# Thread: How would you prove this?

1. ## How would you prove this?

If I and J are ideals in a ring R that is commutative with identity, and I=(a) and J=(b), prove that IJ=(ab)

So if I=(a), then I is the set of all multiples of a, and likewise J is the set of all multiples of b. So IJ={i1j1+....+ikjk} with each i a multiple of a and each j a multiple of b, and so, each product a multiple of ab. So the sum of products that are multiples of ab is a multiple of ab?

Is that correct?

2. Originally Posted by zhupolongjoe
If I and J are ideals in a ring R that is commutative with identity, and I=(a) and J=(b), prove that IJ=(ab)

So if I=(a), then I is the set of all multiples of a, and likewise J is the set of all multiples of b. So IJ={i1j1+....+ikjk} with each i a multiple of a and each j a multiple of b, and so, each product a multiple of ab. So the sum of products that are multiples of ab is a multiple of ab?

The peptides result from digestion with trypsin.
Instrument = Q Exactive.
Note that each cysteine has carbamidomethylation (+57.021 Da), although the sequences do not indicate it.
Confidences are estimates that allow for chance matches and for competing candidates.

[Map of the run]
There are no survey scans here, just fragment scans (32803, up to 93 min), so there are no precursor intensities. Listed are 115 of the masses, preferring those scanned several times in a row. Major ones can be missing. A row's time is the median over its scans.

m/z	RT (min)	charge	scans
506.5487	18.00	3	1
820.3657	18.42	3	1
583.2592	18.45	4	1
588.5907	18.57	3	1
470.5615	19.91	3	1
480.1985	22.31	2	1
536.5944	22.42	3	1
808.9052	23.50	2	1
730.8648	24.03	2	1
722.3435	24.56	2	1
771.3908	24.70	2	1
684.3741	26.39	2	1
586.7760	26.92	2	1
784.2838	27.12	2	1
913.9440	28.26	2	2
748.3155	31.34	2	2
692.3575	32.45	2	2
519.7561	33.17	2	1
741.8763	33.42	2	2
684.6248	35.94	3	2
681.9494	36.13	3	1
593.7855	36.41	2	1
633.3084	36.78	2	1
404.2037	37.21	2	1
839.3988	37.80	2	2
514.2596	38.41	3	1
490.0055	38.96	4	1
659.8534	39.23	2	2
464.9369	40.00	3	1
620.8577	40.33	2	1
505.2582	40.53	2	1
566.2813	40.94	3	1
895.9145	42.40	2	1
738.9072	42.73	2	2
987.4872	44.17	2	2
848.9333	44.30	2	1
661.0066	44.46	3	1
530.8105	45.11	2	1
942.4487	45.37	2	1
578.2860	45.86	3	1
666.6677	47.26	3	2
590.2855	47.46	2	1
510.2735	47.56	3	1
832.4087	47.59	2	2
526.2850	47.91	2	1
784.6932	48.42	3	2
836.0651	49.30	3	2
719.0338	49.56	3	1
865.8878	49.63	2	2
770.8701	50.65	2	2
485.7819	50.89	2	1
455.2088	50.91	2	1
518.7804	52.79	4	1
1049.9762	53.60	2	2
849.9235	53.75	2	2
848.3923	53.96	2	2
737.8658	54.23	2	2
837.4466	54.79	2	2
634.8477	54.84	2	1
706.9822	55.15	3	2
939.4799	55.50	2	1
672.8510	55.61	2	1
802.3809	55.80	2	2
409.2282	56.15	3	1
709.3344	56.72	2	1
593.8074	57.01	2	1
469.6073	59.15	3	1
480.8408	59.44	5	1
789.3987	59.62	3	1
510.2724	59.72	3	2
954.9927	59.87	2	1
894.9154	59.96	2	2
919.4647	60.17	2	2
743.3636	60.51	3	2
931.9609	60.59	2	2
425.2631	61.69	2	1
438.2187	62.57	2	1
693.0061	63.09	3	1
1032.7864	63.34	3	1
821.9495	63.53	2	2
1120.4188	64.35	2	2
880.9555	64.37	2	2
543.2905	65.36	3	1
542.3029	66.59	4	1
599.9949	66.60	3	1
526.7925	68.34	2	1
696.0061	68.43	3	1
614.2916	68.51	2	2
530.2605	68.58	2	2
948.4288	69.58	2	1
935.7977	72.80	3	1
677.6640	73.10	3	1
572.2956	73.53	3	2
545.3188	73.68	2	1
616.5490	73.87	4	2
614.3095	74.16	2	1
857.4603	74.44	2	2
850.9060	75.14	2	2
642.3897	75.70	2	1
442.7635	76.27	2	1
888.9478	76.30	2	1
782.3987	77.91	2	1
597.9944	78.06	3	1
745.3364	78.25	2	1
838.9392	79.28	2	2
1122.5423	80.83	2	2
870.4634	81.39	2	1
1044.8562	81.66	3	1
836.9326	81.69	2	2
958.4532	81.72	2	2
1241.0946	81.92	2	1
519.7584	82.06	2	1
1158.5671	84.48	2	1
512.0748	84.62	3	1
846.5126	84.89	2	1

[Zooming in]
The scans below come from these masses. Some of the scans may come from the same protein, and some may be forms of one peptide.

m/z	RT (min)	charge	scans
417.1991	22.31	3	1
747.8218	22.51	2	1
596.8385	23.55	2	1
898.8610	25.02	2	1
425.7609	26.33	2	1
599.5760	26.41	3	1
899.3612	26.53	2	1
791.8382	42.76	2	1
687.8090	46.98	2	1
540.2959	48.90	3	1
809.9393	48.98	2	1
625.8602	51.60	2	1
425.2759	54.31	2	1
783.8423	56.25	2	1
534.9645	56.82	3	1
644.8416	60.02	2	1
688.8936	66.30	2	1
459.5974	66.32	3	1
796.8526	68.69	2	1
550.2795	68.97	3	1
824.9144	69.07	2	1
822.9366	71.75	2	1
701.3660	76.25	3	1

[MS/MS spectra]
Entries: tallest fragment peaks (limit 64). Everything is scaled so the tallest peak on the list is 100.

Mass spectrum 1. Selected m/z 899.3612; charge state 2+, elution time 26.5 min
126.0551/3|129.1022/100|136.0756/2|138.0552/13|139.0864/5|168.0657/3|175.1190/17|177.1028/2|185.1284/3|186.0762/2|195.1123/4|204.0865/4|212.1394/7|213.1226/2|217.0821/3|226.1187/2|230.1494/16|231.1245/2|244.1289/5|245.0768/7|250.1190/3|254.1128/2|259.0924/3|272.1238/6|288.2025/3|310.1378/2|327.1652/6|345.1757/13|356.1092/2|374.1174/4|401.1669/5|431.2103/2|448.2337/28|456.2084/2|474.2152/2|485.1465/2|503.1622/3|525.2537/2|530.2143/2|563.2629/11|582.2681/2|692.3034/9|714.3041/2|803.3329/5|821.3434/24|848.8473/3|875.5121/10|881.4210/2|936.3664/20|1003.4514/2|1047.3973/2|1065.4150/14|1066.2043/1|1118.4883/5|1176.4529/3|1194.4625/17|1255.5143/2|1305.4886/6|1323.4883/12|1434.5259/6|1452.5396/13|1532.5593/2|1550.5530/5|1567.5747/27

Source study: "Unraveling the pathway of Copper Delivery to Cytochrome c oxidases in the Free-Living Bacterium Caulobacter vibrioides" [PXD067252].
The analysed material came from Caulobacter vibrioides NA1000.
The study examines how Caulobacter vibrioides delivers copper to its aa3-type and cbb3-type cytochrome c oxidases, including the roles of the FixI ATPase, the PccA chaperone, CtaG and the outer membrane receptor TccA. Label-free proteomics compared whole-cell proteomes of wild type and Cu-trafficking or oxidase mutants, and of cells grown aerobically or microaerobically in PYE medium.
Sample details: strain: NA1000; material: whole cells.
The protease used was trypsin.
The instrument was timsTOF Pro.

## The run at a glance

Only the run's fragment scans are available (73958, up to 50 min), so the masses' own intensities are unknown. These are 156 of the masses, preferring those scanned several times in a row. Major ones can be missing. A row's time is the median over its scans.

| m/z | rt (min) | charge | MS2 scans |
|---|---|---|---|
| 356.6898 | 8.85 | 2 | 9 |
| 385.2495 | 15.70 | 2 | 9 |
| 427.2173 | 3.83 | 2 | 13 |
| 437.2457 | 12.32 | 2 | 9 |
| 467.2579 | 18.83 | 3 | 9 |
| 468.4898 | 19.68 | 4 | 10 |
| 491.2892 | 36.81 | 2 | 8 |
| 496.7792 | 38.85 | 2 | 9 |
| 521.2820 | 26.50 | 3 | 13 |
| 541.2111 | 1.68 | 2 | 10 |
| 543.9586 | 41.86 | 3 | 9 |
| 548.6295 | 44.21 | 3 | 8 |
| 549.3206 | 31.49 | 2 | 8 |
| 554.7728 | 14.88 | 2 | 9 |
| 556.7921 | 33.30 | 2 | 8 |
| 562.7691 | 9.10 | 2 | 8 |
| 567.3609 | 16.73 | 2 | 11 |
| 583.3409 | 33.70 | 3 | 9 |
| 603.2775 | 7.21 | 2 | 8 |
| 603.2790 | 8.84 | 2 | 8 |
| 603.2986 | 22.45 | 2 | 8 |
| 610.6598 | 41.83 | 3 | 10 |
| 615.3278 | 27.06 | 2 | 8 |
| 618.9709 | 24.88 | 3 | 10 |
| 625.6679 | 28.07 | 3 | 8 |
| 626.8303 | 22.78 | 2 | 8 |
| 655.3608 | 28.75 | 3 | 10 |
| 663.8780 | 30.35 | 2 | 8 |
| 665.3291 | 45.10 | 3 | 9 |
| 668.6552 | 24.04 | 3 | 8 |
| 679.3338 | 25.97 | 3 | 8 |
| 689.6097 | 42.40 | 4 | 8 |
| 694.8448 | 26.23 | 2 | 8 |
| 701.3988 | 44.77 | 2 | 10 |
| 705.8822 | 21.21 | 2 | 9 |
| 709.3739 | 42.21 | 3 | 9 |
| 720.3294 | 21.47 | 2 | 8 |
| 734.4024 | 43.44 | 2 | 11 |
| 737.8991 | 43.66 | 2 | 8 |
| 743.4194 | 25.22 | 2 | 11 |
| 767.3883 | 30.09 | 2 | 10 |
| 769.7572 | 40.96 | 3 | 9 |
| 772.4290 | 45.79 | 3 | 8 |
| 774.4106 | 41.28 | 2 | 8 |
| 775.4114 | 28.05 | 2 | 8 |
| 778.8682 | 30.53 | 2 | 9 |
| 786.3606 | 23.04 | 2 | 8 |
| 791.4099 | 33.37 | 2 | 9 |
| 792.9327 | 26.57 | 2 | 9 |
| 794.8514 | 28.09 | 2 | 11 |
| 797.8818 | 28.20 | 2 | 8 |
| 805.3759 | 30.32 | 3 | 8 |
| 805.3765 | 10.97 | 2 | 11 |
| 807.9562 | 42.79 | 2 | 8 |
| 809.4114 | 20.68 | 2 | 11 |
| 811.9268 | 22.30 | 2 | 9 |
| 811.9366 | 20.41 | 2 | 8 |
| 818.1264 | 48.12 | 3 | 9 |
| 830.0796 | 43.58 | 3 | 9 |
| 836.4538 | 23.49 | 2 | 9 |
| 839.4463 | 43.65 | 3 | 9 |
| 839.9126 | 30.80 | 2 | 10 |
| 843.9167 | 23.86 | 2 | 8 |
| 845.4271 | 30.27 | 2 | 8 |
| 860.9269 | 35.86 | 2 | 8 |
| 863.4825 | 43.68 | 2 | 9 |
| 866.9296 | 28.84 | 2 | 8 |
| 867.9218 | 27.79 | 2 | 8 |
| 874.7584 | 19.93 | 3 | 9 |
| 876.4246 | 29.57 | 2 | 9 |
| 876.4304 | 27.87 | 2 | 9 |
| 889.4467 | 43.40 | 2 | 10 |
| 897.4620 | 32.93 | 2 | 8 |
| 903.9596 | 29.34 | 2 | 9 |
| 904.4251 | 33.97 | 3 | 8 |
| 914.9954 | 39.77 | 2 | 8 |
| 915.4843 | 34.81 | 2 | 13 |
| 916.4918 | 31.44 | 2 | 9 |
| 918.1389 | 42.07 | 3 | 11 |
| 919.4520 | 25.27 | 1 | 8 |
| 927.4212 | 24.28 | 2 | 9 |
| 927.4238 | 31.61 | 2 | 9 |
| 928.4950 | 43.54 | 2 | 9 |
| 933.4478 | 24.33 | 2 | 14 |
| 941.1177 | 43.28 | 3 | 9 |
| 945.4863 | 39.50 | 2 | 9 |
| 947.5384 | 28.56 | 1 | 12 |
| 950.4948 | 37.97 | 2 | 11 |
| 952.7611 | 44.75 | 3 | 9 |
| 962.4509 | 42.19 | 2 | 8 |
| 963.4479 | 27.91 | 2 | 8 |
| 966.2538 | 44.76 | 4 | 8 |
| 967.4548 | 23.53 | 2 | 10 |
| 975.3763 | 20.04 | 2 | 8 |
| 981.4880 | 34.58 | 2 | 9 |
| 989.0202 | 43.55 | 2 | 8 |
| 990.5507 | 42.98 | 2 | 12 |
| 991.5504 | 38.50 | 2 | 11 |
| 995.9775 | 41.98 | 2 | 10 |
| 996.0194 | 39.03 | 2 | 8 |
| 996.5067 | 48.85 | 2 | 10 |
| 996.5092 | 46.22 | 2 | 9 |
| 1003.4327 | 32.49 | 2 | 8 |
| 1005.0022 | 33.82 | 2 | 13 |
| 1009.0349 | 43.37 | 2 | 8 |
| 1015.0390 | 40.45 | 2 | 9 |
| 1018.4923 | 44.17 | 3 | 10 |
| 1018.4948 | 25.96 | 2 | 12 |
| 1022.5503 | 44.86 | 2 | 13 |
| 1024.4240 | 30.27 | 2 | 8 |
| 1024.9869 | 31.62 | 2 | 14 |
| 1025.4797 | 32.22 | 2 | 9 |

Is that correct?
This shows that $IJ \subseteq (ab)$.

Now you need to show $(ab) \subseteq IJ$. Can you see how this is done?

3. Hm....so you start with all multiples of ab, that is, all numbers of the form nab for some integer n. No, sorry, not really sure how to go this direction.

4. Originally Posted by zhupolongjoe
Hm....so you start with all multiples of ab, that is, all numbers of the form nab for some integer n. No, sorry, not really sure how to go this direction.
For the other direction, you need to show $ab \in IJ$. Since $IJ$ is an ideal, it follows that $(ab) \subseteq IJ$.